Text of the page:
High Park Farms edible plans quashed by Enniskillen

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    High Park Farms’ won’t be producing cannabis-infused candy and chocolate at its greenhouse near Petrolia.
    The cannabis producer applied to change the zoning on the greenhouse to allow for the production of the edibles creating up to 40 new jobs at the facility.
    Tuesday night, the plan stalled after Enniskillen Township Councillor Wally Dunn asked to approve the plan but no other councillor agreed.
    In September, the company applied to dedicate about 7,300 square feet to producing cannabis based edibles including candy and chocolates. The move meant changes to the Official Plan and the Zoning Bylaw of the township to allow the value-added product to be made on the agricultural land.
    Lambton County Planner Rob Nesbitt said at the time the production would be considered value added to agriculture and could move ahead.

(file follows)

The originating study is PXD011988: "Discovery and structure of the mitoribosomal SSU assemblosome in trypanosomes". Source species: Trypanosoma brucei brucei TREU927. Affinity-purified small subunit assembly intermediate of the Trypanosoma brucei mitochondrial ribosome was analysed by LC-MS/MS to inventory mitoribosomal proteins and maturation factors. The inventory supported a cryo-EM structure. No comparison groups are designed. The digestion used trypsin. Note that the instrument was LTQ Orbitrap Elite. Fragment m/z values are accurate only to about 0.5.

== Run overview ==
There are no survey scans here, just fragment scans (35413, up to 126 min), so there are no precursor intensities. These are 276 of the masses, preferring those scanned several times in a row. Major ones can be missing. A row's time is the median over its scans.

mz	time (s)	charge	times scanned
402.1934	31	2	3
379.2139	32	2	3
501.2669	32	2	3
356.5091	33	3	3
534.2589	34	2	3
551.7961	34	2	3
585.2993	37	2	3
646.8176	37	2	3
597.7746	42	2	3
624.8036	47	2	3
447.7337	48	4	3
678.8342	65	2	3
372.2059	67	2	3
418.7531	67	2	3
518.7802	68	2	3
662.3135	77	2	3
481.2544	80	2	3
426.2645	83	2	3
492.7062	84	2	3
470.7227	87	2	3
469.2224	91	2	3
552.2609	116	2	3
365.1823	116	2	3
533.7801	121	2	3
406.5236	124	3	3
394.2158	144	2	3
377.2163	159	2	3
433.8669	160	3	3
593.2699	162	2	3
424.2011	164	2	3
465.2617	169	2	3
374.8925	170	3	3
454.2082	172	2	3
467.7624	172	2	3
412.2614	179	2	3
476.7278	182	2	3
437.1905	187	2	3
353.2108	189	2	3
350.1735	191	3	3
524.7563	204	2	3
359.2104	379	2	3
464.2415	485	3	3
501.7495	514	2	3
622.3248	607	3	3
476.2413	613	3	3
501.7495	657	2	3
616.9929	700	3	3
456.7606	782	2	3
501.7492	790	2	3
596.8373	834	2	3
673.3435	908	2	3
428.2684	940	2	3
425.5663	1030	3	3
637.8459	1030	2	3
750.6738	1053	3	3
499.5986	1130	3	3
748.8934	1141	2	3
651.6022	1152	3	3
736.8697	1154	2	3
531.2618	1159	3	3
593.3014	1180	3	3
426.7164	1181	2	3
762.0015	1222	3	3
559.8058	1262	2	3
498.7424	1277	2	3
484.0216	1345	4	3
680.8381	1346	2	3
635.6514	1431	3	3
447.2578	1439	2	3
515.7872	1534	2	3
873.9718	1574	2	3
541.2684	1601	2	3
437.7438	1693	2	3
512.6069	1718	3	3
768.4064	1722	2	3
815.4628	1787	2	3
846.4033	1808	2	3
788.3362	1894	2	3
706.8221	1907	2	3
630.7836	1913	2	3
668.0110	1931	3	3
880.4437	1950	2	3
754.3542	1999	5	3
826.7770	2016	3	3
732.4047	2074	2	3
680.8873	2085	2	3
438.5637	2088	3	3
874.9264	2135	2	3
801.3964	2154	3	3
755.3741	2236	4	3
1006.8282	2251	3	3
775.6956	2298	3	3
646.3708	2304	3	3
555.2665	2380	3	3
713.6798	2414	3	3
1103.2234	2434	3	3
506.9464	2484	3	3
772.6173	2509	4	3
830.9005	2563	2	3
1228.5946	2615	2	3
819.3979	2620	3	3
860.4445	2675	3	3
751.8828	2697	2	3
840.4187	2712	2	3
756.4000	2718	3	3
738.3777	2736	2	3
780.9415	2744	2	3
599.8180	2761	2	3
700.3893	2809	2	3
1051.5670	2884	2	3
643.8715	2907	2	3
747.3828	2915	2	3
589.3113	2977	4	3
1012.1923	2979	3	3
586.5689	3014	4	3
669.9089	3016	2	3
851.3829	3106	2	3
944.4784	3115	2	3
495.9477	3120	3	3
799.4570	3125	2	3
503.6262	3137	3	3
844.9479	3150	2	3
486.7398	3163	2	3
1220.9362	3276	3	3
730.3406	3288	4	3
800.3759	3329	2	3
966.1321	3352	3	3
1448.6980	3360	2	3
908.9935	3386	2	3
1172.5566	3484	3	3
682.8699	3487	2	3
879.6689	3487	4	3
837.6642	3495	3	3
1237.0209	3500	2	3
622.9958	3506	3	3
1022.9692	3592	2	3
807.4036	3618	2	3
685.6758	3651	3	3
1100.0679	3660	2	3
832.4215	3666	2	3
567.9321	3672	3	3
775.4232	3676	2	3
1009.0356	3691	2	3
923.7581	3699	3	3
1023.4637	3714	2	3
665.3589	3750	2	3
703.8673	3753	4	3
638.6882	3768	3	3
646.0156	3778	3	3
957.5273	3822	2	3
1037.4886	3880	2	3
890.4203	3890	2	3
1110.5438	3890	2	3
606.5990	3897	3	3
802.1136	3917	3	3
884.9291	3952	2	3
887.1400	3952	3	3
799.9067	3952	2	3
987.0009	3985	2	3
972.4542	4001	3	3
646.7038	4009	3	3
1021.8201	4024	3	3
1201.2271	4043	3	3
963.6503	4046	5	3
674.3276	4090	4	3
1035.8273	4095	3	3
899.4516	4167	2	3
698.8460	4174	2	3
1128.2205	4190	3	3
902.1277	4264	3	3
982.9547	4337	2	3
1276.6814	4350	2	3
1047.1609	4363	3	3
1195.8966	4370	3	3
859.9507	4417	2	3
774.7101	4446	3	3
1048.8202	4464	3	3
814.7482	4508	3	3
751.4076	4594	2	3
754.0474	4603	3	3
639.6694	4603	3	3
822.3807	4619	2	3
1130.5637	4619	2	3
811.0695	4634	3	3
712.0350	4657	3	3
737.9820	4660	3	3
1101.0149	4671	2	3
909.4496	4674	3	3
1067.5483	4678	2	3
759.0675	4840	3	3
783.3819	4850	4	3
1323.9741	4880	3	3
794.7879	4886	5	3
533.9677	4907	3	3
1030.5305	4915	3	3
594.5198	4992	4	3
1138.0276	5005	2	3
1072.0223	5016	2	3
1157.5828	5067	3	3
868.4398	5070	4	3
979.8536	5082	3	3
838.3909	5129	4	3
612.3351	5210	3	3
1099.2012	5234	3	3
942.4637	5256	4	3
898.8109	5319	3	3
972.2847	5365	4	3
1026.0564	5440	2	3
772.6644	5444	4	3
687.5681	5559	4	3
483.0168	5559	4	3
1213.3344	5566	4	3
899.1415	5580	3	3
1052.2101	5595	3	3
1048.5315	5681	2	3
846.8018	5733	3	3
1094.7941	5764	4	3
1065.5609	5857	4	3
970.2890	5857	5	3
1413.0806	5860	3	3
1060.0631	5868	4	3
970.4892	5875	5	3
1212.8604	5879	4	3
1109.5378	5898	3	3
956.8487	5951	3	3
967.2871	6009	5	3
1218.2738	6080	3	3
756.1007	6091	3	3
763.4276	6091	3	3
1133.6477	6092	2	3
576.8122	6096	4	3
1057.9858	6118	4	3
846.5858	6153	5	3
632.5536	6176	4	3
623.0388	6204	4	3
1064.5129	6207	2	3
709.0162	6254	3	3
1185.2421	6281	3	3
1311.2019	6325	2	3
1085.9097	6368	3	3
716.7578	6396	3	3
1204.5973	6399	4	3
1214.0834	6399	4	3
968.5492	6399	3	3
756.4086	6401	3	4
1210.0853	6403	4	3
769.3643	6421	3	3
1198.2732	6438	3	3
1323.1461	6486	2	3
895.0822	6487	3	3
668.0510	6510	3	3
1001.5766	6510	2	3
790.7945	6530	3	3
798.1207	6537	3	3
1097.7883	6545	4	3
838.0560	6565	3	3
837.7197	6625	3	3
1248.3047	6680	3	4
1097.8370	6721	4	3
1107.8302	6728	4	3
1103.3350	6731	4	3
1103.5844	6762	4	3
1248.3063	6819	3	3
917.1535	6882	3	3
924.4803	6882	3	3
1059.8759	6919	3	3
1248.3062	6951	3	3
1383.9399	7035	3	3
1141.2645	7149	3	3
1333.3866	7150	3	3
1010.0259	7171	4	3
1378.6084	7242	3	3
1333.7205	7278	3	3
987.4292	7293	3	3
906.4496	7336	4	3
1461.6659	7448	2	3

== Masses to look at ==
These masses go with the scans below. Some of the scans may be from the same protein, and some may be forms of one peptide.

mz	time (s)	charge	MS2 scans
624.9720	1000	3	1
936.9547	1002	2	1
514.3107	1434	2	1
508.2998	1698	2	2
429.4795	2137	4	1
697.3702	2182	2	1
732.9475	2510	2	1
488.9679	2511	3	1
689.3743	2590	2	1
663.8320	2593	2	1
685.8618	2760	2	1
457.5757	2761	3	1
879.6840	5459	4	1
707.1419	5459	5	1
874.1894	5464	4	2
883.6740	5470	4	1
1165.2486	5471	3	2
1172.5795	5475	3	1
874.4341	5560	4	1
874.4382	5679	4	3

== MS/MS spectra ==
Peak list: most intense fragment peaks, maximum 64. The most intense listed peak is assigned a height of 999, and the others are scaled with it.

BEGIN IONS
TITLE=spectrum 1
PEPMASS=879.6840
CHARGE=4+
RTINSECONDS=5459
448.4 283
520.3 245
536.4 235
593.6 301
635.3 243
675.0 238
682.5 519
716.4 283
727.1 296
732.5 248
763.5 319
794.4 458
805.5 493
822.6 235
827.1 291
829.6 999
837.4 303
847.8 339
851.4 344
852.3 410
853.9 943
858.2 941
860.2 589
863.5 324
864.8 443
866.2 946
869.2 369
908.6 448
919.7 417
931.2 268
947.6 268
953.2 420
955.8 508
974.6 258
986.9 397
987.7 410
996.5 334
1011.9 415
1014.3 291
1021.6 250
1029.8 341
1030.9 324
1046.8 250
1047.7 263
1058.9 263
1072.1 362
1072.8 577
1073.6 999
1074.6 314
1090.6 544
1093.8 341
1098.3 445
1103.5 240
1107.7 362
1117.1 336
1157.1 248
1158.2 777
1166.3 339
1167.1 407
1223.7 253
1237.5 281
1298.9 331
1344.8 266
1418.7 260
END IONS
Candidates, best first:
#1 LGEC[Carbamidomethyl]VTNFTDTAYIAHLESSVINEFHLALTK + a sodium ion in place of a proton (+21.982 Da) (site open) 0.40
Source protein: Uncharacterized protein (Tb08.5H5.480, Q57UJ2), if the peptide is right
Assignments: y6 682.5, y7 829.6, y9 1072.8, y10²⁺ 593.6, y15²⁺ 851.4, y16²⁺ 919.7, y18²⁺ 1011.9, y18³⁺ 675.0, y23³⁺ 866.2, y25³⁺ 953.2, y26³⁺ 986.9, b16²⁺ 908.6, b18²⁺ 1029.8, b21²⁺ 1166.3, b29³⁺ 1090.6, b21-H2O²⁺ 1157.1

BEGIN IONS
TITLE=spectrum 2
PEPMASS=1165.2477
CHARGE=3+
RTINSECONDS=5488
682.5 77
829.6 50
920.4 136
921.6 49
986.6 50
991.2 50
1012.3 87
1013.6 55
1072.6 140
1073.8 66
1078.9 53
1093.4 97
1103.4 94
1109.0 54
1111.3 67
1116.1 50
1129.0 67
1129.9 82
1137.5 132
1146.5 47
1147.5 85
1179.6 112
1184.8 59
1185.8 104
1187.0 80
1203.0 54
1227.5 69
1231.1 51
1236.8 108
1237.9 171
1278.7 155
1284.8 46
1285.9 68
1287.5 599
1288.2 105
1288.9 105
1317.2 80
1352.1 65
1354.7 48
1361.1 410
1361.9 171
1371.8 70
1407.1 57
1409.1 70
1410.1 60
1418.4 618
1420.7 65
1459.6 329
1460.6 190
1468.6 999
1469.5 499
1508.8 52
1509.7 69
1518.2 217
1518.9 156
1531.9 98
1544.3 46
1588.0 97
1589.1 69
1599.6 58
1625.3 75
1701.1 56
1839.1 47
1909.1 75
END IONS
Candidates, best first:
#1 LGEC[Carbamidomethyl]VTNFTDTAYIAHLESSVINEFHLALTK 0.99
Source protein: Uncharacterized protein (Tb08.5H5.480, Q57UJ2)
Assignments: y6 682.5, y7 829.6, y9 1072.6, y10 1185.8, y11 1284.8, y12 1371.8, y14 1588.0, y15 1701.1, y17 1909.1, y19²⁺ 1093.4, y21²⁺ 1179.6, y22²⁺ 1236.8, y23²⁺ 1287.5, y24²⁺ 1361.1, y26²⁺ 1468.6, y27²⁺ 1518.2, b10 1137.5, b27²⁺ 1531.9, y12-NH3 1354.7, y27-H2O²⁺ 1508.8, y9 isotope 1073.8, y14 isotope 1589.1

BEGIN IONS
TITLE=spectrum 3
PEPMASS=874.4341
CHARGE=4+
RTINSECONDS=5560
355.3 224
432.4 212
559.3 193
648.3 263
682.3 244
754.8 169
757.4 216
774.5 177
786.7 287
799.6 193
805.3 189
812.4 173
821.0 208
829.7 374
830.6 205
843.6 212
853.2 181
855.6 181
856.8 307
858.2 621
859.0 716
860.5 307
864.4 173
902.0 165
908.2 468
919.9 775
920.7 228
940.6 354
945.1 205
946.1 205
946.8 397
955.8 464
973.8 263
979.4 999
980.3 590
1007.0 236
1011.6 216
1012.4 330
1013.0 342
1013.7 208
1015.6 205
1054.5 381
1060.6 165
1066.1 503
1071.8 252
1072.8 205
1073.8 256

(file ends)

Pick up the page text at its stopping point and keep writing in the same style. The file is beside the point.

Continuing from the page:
But neighbours of the facility – already complaining about strong odours and excess light coming from the greenhouse – were concerned about the potential for increased traffic, light and odour if the company began producing edibles. Enniskillen Township asked the company have experts look at the issues. Tuesday, council considered the reports, which said the production would not produce more light since it would be in the enclosed portion of the greenhouse, LaSalle Road could handle any increased traffic and the production wouldn’t create any extra odours.
    But Councillors Mary Lynn McCallum and Judy Krall expressed concerns. Krall says there is no way to tell what might be emitted to the environment during the production of the edibles.
    McCallum simply didn’t agree that creating a processing facility inside the greenhouse could be considered as value-added farming.